Ric Ocasek’s death on Sept. 15 elicited reactions from all over the music industry. While Ocasek was best known as the frontman for the Cars, he was also a noted producer, A&R executive and author. Among the artists to pay tribute  on social media in the hours after news of Ocasek’s death broke were Weezer, [...]

  • Ric Ocasek Rock & Roll Hall

    Ric Ocasek, The Cars Frontman, Dies at 75

    Ric Ocasek, frontman of the popular late 1970s and 1980s band the Cars, was found dead in his New York home on Sunday. He was 75. The NYPD confirmed that Ocasek’s body was discovered after police received a call regarding an unconscious male at his townhouse. Emergency services pronounced him dead at the scene. No [...]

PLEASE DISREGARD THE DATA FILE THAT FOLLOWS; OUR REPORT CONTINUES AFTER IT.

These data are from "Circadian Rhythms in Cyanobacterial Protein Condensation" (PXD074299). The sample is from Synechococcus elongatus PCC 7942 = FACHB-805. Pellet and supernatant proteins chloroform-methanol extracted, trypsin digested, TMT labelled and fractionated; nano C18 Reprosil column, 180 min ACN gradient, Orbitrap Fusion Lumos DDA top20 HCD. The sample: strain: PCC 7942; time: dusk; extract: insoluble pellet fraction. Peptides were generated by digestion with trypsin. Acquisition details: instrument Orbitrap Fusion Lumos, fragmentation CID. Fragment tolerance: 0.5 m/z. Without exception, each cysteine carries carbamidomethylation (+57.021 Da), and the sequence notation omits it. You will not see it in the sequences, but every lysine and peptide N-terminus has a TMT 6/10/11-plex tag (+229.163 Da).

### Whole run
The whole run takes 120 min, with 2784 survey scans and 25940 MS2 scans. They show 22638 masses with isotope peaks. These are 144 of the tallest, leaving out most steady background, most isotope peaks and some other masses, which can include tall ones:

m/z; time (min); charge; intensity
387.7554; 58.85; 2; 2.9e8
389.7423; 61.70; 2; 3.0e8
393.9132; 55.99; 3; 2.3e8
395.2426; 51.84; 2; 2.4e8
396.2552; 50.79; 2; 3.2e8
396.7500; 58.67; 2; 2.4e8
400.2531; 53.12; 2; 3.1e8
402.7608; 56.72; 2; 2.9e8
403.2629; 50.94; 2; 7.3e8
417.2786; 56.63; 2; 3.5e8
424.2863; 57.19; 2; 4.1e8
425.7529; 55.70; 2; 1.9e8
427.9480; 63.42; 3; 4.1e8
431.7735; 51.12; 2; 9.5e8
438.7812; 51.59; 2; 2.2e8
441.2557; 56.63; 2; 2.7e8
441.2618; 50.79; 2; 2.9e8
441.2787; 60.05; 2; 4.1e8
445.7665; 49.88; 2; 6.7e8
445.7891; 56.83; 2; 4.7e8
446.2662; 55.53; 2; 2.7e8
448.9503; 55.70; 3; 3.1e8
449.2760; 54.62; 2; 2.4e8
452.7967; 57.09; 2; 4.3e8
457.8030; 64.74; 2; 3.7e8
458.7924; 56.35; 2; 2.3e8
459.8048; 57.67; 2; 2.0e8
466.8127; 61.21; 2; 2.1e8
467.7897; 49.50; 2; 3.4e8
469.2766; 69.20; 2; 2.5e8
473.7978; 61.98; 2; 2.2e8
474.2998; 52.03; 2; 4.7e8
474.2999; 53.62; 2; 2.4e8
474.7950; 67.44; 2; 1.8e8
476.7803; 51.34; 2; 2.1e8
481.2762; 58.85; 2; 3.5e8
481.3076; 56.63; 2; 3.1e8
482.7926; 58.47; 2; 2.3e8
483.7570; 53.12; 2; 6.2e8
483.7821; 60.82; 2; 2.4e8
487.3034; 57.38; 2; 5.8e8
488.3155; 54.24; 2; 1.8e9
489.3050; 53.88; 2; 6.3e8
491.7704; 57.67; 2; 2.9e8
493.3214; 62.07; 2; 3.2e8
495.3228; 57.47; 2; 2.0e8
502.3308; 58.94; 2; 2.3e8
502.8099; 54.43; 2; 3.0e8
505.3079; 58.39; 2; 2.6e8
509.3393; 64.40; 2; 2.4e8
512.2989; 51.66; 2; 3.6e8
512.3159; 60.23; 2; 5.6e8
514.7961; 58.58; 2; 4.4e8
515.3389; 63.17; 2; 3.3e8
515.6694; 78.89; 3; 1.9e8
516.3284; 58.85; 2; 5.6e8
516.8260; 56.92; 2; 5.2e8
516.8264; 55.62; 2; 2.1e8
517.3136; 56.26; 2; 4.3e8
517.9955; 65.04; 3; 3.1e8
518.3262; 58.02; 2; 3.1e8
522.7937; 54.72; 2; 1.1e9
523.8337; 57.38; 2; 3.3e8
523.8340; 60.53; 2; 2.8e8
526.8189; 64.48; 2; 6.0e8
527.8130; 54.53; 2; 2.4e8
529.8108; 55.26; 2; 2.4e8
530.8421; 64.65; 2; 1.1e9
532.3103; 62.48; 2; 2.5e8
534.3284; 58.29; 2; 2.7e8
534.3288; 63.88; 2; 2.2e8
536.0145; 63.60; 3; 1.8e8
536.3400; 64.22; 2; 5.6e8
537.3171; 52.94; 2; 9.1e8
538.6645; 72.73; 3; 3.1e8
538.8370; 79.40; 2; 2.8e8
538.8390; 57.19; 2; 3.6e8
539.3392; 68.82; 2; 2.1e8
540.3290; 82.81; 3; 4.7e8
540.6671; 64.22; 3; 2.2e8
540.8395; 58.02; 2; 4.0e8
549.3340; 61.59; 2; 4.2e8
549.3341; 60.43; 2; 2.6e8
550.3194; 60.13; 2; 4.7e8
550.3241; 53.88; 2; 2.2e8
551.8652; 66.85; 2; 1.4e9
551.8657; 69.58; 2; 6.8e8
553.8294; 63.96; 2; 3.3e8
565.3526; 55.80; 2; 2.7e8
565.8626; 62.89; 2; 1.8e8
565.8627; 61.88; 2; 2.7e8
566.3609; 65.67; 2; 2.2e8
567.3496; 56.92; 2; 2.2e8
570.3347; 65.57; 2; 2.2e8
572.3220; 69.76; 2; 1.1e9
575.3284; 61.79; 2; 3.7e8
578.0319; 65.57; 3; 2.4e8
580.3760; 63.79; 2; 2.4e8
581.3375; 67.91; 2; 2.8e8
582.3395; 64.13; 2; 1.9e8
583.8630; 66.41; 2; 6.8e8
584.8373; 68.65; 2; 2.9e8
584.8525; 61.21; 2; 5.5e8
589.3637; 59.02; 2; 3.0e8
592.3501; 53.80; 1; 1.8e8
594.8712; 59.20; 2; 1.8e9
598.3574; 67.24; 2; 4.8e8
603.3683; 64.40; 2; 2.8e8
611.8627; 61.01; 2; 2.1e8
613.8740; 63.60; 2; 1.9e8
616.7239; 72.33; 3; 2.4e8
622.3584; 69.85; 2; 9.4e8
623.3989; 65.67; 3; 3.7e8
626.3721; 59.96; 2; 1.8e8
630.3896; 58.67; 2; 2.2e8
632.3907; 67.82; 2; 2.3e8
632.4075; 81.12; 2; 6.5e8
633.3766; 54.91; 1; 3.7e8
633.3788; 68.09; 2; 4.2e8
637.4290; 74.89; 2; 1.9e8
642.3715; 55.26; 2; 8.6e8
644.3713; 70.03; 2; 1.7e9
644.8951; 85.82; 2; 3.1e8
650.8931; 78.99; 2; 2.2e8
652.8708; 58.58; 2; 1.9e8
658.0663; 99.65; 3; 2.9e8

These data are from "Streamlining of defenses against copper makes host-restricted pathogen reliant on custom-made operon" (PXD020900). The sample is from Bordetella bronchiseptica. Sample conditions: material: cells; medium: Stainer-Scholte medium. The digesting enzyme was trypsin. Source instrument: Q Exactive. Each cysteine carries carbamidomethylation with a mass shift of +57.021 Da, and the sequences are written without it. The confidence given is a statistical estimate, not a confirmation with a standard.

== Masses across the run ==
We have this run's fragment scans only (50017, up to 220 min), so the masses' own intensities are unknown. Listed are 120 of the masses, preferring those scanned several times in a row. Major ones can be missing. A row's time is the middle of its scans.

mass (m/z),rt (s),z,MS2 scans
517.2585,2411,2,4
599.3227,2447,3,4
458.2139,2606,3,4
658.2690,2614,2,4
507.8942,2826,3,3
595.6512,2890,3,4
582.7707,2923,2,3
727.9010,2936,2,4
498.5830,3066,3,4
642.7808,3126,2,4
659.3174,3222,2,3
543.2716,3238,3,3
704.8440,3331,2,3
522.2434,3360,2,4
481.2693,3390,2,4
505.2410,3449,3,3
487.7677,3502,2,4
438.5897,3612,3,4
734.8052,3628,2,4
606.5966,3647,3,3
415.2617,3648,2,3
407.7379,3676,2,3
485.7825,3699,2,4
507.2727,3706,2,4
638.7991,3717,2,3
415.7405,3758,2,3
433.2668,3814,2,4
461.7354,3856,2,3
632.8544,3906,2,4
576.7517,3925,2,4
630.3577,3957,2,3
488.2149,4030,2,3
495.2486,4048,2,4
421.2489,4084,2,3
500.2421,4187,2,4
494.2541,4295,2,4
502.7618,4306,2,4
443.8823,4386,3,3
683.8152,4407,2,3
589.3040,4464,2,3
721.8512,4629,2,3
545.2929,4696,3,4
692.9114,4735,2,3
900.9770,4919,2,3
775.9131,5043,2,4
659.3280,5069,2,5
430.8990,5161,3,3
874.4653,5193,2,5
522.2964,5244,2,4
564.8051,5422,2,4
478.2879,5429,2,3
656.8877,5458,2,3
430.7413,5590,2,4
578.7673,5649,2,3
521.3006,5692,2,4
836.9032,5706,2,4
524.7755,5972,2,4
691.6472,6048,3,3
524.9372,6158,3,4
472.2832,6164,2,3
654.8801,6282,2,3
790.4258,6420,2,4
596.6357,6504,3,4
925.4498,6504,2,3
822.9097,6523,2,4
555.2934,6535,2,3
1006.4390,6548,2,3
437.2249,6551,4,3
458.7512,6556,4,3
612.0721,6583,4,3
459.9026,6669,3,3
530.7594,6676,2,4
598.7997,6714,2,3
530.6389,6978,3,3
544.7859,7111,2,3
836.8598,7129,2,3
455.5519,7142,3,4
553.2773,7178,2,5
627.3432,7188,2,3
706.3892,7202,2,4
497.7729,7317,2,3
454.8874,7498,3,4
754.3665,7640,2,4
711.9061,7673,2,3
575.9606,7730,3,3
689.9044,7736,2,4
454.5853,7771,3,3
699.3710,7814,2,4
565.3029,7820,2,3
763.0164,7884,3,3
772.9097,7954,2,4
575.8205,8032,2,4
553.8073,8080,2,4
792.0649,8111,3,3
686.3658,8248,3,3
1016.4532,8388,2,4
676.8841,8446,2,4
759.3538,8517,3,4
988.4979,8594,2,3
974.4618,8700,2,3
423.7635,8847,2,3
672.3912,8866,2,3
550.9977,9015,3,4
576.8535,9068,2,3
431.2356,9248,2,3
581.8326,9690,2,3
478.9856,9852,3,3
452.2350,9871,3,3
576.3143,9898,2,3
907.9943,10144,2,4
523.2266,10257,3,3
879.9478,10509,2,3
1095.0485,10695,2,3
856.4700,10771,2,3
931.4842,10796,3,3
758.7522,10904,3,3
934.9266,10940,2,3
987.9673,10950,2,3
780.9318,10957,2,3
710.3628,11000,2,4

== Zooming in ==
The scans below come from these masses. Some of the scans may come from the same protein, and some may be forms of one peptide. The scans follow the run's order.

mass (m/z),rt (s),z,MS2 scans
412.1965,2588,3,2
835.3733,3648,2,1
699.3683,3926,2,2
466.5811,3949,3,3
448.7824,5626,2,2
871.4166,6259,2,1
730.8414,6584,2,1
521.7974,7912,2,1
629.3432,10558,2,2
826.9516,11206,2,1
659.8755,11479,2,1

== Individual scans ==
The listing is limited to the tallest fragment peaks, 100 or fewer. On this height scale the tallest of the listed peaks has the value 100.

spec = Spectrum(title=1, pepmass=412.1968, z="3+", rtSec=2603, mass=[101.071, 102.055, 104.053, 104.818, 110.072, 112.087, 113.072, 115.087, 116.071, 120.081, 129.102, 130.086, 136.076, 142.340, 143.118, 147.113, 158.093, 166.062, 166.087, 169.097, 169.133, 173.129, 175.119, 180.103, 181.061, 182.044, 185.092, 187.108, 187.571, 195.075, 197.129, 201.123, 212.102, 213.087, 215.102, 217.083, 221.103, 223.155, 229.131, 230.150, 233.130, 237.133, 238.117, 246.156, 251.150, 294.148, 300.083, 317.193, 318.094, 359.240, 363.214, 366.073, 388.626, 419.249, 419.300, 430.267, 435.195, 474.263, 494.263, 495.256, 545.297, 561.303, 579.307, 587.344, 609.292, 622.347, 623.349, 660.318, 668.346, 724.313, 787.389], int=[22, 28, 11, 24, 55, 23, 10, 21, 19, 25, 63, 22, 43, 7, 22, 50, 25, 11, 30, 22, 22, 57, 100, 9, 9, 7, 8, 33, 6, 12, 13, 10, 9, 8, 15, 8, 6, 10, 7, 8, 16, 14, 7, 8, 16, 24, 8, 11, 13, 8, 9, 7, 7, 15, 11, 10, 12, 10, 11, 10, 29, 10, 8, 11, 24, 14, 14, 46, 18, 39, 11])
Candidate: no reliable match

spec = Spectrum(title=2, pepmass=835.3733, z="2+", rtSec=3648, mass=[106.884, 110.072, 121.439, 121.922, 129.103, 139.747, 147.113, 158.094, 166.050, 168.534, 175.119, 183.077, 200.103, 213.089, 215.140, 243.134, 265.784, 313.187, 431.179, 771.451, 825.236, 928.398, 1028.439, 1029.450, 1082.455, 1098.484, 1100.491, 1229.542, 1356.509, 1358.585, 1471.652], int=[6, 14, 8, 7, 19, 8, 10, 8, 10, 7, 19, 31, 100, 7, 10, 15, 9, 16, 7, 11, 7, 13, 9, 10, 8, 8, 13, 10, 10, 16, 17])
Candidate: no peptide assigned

• Beyonce Knowles'The Lion King' film premiere,

    ABC Announces Behind-the-Scenes Special for Beyoncé's 'Lion King' LP

    ABC has announced a new behind-the-scenes look into the making of Beyoncé’s “The Lion King: The Gift” LP, which is set to air September 16 on ABC at 10 p.m. EST. Titled “Beyoncé Presents: Making the Gift,” the new hour-long special will allow viewers to “experience the process” behind the “Lion King” companion album, according [...]

  • Roseanne Cash, Ken Burns. Ken Burns,

    Ken Burns on 'Country Music' and Why Merle, Hank, Dwight, Loretta and Lil Nas X Matter

    The phrase “the Ken Burns effect” is specifically the name of a function on Apple computers that makes all your static old family photos move around on screen like something out of “The Civil War.” But there’s another Ken Burns effect worth talking about as his “Country Music” comes to TV screens: the impact one [...]